Skip to content

Glaciers & Ice Sheets

Greenland glaciers. (Photo by Chris Linder, Woods Hole Oceanographic Institution)

What are glaciers?

Ice accumulates over hundreds of thousands of years near the poles and at high altitudes, where more snow falls in winter than melts in summer. As a result, snow accumulates over time, with layers added year after year. Summer melt removes some of the snowpack; what remains compresses into pebbly bits of ice called firn. As new layers of snow are added year after year, the weight of the added layers of firn press down on those below, causing them to compact further. The ice undergoes a metamorphosis, reforming into ice crystals of various sizes. Because of this process, the US Geological Survey (USGS) classifies glacial ice as a mono-mineralic metamorphic rock. Naturally formed ice, because it is solid, is considered a mineral.

Over time, as long as snowfall continues to outpace losses, ice accumulates until the glacier begins to flow downhill under the forces of gravity and its own weight. These rivers of ice flow downhill at a truly glacial pace. It can take hundreds of years for ice that formed at the top to flow the full length of the glacier; the rate of movement depends on the thickness of the ice and the steepness of the slope down which it travels. Depending on conditions, glaciers can last for hundreds of thousands of years. The oldest glacier, in Antarctica, is thought to be almost one million years old.

The end of a glacial tongue up in Greenland.(Photo by Amy Kukulya © Woods Hole Oceanographic Institution)

What are ice sheets?

When glacial ice covers at least 50,000 square kilometers (20,000 square miles) of land, it is called an ice sheet. Earth is currently home to two ice sheets. One covers most of Greenland, the other most of Antarctica. Together they cover more than 10 million square kilometers of land and contain more than 99 percent of the freshwater ice on the planet. At the peak of the last Ice Age, ice sheets also covered much of Scandinavia and North America.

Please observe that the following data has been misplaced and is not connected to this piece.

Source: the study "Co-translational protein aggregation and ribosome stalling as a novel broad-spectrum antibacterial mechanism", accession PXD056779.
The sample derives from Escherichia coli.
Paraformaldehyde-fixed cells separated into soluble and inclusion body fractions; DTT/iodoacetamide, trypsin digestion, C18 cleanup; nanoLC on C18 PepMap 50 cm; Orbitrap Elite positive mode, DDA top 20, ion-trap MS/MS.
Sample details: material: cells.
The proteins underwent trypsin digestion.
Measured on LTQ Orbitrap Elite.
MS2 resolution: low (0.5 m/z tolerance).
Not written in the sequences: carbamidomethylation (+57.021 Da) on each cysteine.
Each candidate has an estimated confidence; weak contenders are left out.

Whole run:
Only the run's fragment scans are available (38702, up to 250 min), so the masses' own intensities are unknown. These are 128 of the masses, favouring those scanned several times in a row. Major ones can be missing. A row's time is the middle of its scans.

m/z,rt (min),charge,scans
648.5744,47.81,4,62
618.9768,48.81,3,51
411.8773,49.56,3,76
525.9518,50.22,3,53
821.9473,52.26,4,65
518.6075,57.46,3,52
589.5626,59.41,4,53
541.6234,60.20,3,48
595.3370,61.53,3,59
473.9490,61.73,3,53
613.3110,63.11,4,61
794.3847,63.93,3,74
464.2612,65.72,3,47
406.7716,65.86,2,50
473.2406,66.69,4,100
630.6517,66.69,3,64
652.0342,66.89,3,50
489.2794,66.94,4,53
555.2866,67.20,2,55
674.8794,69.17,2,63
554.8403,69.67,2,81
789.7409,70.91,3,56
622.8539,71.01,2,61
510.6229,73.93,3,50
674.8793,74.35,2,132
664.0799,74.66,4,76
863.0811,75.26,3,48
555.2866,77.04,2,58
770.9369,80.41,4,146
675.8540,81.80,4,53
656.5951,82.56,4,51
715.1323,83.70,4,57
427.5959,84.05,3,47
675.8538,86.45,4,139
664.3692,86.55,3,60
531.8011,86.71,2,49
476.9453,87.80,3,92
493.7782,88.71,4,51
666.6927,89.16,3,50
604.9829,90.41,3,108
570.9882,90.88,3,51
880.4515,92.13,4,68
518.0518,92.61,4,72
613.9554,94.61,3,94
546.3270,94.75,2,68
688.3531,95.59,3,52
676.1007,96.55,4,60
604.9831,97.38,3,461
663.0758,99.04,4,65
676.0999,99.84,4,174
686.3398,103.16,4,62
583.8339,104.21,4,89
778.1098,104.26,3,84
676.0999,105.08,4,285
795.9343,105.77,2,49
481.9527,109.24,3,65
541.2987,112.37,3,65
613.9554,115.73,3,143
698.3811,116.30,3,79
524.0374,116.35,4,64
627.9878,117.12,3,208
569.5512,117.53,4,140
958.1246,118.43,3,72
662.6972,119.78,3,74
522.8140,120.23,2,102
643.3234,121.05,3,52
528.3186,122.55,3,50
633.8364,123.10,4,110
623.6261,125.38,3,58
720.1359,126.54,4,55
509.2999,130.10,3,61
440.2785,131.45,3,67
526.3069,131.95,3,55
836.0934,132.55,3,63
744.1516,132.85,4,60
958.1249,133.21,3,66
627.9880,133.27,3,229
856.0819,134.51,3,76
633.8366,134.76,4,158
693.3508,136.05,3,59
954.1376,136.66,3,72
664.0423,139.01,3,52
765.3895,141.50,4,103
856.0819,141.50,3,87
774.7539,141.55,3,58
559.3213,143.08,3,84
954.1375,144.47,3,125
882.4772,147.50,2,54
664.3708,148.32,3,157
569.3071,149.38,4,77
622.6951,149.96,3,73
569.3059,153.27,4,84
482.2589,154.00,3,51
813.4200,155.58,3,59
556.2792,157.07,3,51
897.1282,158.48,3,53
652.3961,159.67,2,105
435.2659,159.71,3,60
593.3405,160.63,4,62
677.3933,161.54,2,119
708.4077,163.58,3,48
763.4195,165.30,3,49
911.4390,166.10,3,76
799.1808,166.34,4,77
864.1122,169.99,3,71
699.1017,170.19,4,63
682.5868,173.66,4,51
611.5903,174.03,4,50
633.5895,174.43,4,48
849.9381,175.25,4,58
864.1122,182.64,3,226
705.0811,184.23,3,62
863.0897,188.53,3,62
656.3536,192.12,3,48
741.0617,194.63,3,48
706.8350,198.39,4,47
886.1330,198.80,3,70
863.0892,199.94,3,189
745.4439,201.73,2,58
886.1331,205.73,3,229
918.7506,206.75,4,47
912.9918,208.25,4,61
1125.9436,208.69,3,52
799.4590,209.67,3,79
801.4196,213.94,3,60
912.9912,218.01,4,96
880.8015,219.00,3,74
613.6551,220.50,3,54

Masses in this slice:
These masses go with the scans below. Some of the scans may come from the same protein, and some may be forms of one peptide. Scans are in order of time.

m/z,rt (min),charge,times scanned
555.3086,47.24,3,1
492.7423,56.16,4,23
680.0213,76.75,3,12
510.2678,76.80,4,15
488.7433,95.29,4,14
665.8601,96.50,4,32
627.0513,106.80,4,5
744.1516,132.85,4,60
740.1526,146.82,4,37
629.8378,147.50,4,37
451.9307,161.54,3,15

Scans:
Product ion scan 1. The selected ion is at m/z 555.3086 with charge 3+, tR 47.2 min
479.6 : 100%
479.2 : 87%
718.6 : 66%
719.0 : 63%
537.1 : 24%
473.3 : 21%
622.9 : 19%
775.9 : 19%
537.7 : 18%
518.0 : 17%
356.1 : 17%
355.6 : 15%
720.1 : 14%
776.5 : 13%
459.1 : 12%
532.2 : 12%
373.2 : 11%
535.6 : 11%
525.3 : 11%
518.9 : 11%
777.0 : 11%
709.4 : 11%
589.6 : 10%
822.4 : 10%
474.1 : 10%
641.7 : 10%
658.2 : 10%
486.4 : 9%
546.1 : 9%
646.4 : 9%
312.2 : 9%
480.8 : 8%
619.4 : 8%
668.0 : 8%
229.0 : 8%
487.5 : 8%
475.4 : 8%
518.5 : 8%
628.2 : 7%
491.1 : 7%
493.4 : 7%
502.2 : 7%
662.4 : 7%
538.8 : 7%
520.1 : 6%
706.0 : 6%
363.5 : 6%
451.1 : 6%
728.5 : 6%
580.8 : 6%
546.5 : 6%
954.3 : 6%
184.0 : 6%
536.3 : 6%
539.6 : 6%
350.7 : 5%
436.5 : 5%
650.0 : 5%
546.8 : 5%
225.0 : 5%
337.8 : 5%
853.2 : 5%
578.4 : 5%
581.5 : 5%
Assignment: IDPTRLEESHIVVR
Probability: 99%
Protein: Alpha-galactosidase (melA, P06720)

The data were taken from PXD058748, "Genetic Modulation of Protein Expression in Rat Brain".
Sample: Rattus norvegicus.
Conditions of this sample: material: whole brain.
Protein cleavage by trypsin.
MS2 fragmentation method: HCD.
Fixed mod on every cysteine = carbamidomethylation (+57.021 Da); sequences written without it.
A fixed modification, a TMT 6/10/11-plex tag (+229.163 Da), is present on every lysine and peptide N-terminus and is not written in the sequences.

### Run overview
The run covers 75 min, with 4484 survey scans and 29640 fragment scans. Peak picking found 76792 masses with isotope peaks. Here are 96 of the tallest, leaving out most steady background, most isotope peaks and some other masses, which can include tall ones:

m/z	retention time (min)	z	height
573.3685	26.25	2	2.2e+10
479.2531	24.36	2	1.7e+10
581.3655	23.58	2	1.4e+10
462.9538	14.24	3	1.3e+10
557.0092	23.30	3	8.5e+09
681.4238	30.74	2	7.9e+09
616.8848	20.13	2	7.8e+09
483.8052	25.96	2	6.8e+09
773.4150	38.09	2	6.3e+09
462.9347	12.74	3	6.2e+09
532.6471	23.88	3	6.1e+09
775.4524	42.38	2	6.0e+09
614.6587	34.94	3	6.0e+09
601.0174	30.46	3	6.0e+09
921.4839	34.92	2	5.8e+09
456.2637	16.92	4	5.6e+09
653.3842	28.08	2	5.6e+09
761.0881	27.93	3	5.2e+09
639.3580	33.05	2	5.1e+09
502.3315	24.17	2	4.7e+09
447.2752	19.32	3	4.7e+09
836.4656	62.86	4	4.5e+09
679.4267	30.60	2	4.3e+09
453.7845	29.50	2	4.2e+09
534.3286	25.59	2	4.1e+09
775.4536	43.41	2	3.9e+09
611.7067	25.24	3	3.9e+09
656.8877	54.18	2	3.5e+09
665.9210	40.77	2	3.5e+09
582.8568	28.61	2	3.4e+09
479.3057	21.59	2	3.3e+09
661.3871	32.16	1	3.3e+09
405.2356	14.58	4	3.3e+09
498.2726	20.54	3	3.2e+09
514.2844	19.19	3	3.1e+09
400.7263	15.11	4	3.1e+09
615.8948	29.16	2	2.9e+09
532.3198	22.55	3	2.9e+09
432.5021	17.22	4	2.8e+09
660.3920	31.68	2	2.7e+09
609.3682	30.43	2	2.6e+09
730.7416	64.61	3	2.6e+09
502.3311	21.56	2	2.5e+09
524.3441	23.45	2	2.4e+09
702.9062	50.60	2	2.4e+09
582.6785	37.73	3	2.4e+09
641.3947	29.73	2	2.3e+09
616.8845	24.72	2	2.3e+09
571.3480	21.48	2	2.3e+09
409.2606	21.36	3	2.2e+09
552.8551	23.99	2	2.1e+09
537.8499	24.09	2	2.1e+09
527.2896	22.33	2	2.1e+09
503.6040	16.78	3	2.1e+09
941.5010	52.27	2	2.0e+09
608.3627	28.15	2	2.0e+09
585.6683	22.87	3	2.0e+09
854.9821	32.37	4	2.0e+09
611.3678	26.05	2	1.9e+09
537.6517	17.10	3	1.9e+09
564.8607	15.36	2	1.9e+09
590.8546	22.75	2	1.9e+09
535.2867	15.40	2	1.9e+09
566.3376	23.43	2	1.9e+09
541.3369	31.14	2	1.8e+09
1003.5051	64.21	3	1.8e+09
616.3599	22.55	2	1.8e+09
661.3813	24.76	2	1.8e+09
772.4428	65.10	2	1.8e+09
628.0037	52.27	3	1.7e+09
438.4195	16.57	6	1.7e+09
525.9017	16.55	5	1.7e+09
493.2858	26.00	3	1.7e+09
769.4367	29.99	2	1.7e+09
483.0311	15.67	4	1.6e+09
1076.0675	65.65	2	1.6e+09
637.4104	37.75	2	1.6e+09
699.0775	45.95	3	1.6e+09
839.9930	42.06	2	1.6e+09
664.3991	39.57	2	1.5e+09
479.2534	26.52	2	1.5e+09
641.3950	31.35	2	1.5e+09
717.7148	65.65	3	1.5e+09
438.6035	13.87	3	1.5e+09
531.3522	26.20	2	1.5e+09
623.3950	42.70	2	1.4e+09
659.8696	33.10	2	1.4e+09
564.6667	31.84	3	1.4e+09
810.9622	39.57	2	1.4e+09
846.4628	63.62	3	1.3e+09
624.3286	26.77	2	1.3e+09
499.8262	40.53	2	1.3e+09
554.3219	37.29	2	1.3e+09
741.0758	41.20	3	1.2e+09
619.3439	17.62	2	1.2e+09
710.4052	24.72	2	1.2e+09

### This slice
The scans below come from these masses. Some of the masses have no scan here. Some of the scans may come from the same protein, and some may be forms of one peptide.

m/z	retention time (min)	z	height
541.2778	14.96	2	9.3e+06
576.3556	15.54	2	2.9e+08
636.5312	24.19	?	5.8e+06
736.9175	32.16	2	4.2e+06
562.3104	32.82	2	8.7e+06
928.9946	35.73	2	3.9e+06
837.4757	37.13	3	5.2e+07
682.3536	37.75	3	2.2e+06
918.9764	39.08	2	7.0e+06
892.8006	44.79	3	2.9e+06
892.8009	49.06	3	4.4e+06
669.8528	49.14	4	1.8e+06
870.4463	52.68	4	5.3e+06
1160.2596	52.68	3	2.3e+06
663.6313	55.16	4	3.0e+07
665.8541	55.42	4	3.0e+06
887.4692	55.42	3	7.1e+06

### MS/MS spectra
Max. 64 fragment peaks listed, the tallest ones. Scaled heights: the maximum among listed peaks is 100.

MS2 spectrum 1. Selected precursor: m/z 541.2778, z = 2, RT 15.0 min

Ice sheets, which tend to be domed, can be several kilometers thick. Ice sheets also flow, but unlike glaciers, their ice moves out from the domed center. Although the sheet is solid, the ice behaves like a liquid, flowing over and around any land formations that block the way. The leading edge of the ice fractures as it moves outwards due to internal stress and drag over bedrock, creating crevasses and rifts than can lead to icebergs that calve, or break away, once the ice reaches the ocean.

Ice sheets typically flow to the sea, where they may form an ice shelf, ice tongue, or tidewater glacier. The rate of flow varies from one part of the ice sheet to another, and ice sheets can—and do—contain smaller glaciers. Flow can increase when meltwater seeps through cracks in the ice into the space between ice and land, where it can act as a lubricant to speed movement. Geothermal warming can similarly speed the flow of ice by melting the bottommost layer.